Manga: JoJo's Bizarre Adventure - Part 5: Golden Wind, JoJo no Kimyou na Bouken: Ougon no Kaze ジョジョの奇妙な冒険 黄金の風 (Chapter 456, 5プラス1)
  • Context: Fugo フーゴ gives Narancia ナランチャ a math question to solve.
  • 16 × 55 = 28.
  • *stares puzzledly.*
  • nani kore......?
    What is this?
  • hehehe♡
  • atatteru?
    [Did I get it right]?

As mentioned previously, nani kore appears to be ungrammatical at first.

  • [A native Japanese speaker has] the knowledge to produce an appropriately ill-formed sentence such as nani-kore? (which translates as "what is this?" but is generally considered to be a grammatically incorrect sentence) rather than an inappropriately well-formed counterpart such as kore-wa nan desu ka? ("What is this?") at a certain moment in her speech as when, for example, shocked by confrontation with something disgusting;(Tsuruta, 1996:117)

In the quote above, we can see that, at least 2 decades ago, nani kore was "generally considered to be a grammatically incorrect sentence."

One reason for this is that, when you use the copula da だ after nani なに, it becomes nanda なんだ, not nani-da なにだ. Similarly, nani-desu なにです is pronounced nandesu なんです.

Manga: Prison School, 監獄学園 (Chapter 168)
  • Context: a girl is conflicted.
  • n? nanda.. kono kimochi wa..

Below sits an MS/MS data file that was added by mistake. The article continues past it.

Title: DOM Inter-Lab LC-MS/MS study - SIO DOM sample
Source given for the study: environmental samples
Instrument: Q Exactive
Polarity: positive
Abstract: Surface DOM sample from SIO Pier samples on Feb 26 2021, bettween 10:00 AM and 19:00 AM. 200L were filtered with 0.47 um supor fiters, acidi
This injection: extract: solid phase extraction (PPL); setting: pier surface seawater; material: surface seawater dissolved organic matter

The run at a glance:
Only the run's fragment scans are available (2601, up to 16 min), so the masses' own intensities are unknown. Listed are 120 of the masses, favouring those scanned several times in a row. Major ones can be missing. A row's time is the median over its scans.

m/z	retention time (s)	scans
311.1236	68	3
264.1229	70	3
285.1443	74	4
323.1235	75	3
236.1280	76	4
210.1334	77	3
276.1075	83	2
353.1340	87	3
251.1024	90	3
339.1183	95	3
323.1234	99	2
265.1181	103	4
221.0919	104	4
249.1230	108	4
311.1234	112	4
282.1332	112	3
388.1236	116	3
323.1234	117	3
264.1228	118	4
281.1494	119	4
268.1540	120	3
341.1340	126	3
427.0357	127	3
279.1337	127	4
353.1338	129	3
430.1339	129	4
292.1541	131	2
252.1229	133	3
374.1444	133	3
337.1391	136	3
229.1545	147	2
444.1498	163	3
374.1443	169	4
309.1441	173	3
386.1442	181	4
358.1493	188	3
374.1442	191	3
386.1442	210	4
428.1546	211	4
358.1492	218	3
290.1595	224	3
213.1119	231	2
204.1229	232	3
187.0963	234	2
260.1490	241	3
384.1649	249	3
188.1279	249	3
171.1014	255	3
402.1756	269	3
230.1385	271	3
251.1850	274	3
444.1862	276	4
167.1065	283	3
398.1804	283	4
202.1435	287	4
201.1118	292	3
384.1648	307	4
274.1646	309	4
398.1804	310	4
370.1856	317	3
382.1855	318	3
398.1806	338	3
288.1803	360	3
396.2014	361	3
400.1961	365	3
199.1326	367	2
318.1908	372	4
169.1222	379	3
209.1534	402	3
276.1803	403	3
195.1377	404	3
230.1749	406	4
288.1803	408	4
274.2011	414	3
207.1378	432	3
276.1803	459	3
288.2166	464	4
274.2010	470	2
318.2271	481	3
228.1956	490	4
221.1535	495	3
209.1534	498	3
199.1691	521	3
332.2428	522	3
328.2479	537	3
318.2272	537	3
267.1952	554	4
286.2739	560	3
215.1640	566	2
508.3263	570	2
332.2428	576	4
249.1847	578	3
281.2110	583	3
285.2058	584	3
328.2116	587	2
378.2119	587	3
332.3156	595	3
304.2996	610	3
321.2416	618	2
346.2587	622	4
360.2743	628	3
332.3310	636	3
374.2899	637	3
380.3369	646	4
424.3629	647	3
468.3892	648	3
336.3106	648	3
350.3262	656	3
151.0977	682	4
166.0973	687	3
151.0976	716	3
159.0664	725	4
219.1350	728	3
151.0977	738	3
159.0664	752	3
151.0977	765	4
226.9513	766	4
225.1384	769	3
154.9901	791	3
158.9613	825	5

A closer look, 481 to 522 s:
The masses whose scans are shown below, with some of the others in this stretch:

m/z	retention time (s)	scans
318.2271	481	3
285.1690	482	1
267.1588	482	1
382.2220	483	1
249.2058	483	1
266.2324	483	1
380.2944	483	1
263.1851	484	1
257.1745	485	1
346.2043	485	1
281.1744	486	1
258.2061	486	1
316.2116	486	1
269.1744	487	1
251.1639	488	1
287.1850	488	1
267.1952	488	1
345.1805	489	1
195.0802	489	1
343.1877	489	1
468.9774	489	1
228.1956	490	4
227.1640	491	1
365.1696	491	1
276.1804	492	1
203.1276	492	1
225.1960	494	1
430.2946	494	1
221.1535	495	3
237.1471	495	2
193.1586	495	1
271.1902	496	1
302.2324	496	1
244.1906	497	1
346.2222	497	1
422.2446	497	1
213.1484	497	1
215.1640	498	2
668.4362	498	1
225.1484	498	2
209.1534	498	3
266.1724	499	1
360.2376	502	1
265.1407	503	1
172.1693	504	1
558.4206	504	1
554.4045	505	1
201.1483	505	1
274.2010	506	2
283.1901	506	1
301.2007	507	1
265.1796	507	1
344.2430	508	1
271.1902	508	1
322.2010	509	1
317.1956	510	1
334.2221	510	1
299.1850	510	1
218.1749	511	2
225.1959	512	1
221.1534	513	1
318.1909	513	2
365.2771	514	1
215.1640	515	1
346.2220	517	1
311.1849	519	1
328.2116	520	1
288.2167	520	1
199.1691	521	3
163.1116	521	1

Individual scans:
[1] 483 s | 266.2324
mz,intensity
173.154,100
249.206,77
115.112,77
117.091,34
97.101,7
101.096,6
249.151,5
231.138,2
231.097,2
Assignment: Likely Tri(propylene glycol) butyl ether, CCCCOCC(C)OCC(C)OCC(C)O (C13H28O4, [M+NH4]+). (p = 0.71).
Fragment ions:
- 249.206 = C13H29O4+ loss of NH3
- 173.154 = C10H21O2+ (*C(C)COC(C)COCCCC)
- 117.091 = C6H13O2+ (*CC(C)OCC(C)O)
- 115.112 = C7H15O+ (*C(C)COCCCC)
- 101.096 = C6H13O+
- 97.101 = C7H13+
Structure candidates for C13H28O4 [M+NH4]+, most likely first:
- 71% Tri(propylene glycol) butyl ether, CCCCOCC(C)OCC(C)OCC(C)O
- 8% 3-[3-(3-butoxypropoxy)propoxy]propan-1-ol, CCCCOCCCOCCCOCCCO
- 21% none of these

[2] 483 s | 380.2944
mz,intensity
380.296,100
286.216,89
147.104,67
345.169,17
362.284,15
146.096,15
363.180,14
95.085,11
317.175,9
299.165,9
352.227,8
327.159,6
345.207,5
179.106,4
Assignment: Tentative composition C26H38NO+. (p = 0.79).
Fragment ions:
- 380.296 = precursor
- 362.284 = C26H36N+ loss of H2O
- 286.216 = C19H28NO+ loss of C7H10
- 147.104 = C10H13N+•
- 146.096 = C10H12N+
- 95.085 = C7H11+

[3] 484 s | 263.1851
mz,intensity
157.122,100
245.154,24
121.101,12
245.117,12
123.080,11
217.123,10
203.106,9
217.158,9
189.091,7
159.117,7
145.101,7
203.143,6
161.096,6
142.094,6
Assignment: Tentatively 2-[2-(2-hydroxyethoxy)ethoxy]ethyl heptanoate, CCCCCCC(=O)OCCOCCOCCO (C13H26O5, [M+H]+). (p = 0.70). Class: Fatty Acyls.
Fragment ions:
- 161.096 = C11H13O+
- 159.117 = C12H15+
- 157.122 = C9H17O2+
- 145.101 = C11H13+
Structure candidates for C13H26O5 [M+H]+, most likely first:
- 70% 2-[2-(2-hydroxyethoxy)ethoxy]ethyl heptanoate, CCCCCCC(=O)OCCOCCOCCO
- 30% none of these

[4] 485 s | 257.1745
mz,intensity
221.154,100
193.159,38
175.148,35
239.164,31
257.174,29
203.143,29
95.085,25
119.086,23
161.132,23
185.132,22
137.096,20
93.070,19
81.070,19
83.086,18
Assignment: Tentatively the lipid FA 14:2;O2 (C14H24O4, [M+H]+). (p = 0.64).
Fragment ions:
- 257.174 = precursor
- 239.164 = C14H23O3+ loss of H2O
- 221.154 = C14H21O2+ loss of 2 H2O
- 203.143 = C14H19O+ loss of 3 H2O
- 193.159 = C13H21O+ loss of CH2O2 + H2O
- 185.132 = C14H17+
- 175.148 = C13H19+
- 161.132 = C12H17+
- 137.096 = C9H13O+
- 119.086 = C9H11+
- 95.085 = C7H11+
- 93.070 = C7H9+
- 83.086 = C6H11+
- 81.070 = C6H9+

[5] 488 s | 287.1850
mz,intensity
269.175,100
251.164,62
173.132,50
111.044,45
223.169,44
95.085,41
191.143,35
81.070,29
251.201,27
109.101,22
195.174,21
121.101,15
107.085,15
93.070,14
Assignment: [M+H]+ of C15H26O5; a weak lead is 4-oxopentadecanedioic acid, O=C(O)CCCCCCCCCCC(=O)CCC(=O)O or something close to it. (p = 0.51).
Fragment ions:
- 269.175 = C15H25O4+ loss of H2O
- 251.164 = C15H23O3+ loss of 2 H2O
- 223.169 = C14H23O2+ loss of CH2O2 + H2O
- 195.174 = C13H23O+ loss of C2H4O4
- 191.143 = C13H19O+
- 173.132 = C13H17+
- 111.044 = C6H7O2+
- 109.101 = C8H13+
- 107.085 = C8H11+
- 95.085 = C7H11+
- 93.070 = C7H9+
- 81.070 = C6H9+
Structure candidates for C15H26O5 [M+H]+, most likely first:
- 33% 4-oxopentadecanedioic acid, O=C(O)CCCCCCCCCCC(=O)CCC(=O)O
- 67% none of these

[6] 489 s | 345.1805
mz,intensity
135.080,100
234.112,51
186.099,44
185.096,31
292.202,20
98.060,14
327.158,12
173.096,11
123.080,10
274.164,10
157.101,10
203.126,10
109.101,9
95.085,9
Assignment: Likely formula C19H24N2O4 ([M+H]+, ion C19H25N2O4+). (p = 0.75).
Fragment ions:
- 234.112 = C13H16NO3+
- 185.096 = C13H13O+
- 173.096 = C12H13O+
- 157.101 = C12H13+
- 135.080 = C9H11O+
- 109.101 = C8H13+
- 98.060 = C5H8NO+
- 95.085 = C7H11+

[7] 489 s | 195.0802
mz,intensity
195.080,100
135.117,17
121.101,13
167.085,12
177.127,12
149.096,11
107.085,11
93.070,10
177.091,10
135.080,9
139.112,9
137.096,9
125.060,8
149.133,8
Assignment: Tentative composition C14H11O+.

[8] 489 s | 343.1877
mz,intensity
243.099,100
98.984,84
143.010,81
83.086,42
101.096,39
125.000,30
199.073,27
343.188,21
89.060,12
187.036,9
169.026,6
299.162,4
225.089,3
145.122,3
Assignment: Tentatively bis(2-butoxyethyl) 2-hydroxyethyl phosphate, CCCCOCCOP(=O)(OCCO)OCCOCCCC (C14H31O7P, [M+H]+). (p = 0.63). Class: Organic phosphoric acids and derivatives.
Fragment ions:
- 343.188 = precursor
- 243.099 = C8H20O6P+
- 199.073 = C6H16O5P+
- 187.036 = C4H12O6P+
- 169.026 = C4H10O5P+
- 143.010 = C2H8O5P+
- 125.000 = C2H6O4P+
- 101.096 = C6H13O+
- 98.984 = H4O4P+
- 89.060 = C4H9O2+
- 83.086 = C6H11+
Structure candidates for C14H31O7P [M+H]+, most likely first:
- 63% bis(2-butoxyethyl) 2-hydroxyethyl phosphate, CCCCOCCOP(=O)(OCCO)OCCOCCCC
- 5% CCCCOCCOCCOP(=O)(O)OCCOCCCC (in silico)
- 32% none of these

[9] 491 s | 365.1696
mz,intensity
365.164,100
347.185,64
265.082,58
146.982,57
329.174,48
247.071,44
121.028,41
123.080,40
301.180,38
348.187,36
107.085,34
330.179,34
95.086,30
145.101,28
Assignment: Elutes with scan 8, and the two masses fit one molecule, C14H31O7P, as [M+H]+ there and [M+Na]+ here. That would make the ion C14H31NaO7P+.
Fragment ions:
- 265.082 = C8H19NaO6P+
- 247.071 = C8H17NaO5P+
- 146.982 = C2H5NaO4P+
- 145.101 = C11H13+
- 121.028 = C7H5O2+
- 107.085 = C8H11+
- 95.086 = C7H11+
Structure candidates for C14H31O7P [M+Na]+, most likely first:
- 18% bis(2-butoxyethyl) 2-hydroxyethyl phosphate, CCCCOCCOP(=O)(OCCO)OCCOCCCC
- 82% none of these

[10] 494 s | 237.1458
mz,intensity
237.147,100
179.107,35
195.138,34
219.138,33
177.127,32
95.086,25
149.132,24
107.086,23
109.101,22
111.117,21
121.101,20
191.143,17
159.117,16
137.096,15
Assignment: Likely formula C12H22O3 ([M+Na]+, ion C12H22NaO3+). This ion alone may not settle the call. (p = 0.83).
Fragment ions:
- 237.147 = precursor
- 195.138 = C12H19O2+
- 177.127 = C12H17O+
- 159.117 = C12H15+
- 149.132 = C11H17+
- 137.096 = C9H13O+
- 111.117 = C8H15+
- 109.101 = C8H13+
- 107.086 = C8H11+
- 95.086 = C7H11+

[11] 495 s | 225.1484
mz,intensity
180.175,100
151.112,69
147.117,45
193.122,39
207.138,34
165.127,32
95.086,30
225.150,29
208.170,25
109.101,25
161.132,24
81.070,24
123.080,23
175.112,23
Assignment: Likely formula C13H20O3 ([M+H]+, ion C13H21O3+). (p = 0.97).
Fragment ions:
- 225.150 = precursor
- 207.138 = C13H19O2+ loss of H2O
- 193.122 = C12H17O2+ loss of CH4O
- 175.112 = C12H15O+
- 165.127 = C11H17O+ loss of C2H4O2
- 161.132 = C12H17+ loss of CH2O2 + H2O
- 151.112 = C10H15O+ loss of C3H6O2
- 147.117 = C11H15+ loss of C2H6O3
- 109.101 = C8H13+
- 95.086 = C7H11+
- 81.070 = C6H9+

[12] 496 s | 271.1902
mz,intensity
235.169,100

Hm? What is it.. this feeling..
    • In my chest..??!!
なんだよこれ・・・入墨? えっ 本物か!? うん
Manga: Horimiya ホリミヤ (Chapter 3)
  • nanda yo kore... irezumi?
    What is this... a tattoo?
  • e'? honmono ka!?
    Eh? It's real!?
  • un

The phrase nanda なんだ is easier to recognize as a dislocation because it can easily come before a sentence-ending particle like yo よ, as in nanda yo kore, so you can easily tell that the matrix clause already ended, and kore was added after its end.

However, nani kore doesn't feature the copula, so it's harder to tell what's happening. If the phrase was nani yo kore, there would be a stronger hint, but just nani kore is too short for anybody to figure out what in the world is going on with the grammar of it.

Ultimately, nani kore is grammatically correct, despite being confusing. After all, it's just nanda kore without the copula. And nanda kore is grammatical. So nani kore must be grammatical, too.

And the proof that nanda kore is grammatical is the fact that such emotive dislocation can be found in other interrogative pronouns, too, so it's not something someone just randomly said wrong, it's a feature of the language native speakers have copied and reproduced.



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  1. Impressive amount of work put into this article as always! Thank you!

  2. "Regarding the punctuation, Japanese people, just like people from any other language, aren't really sure about which of these dotty things to use"
    And only in russian punctuation use is strictly codified, and any attempt to use wrong sign in a wrong place is punishable by death penalty.

    Great article! Wouldn't you like to write something about clefting?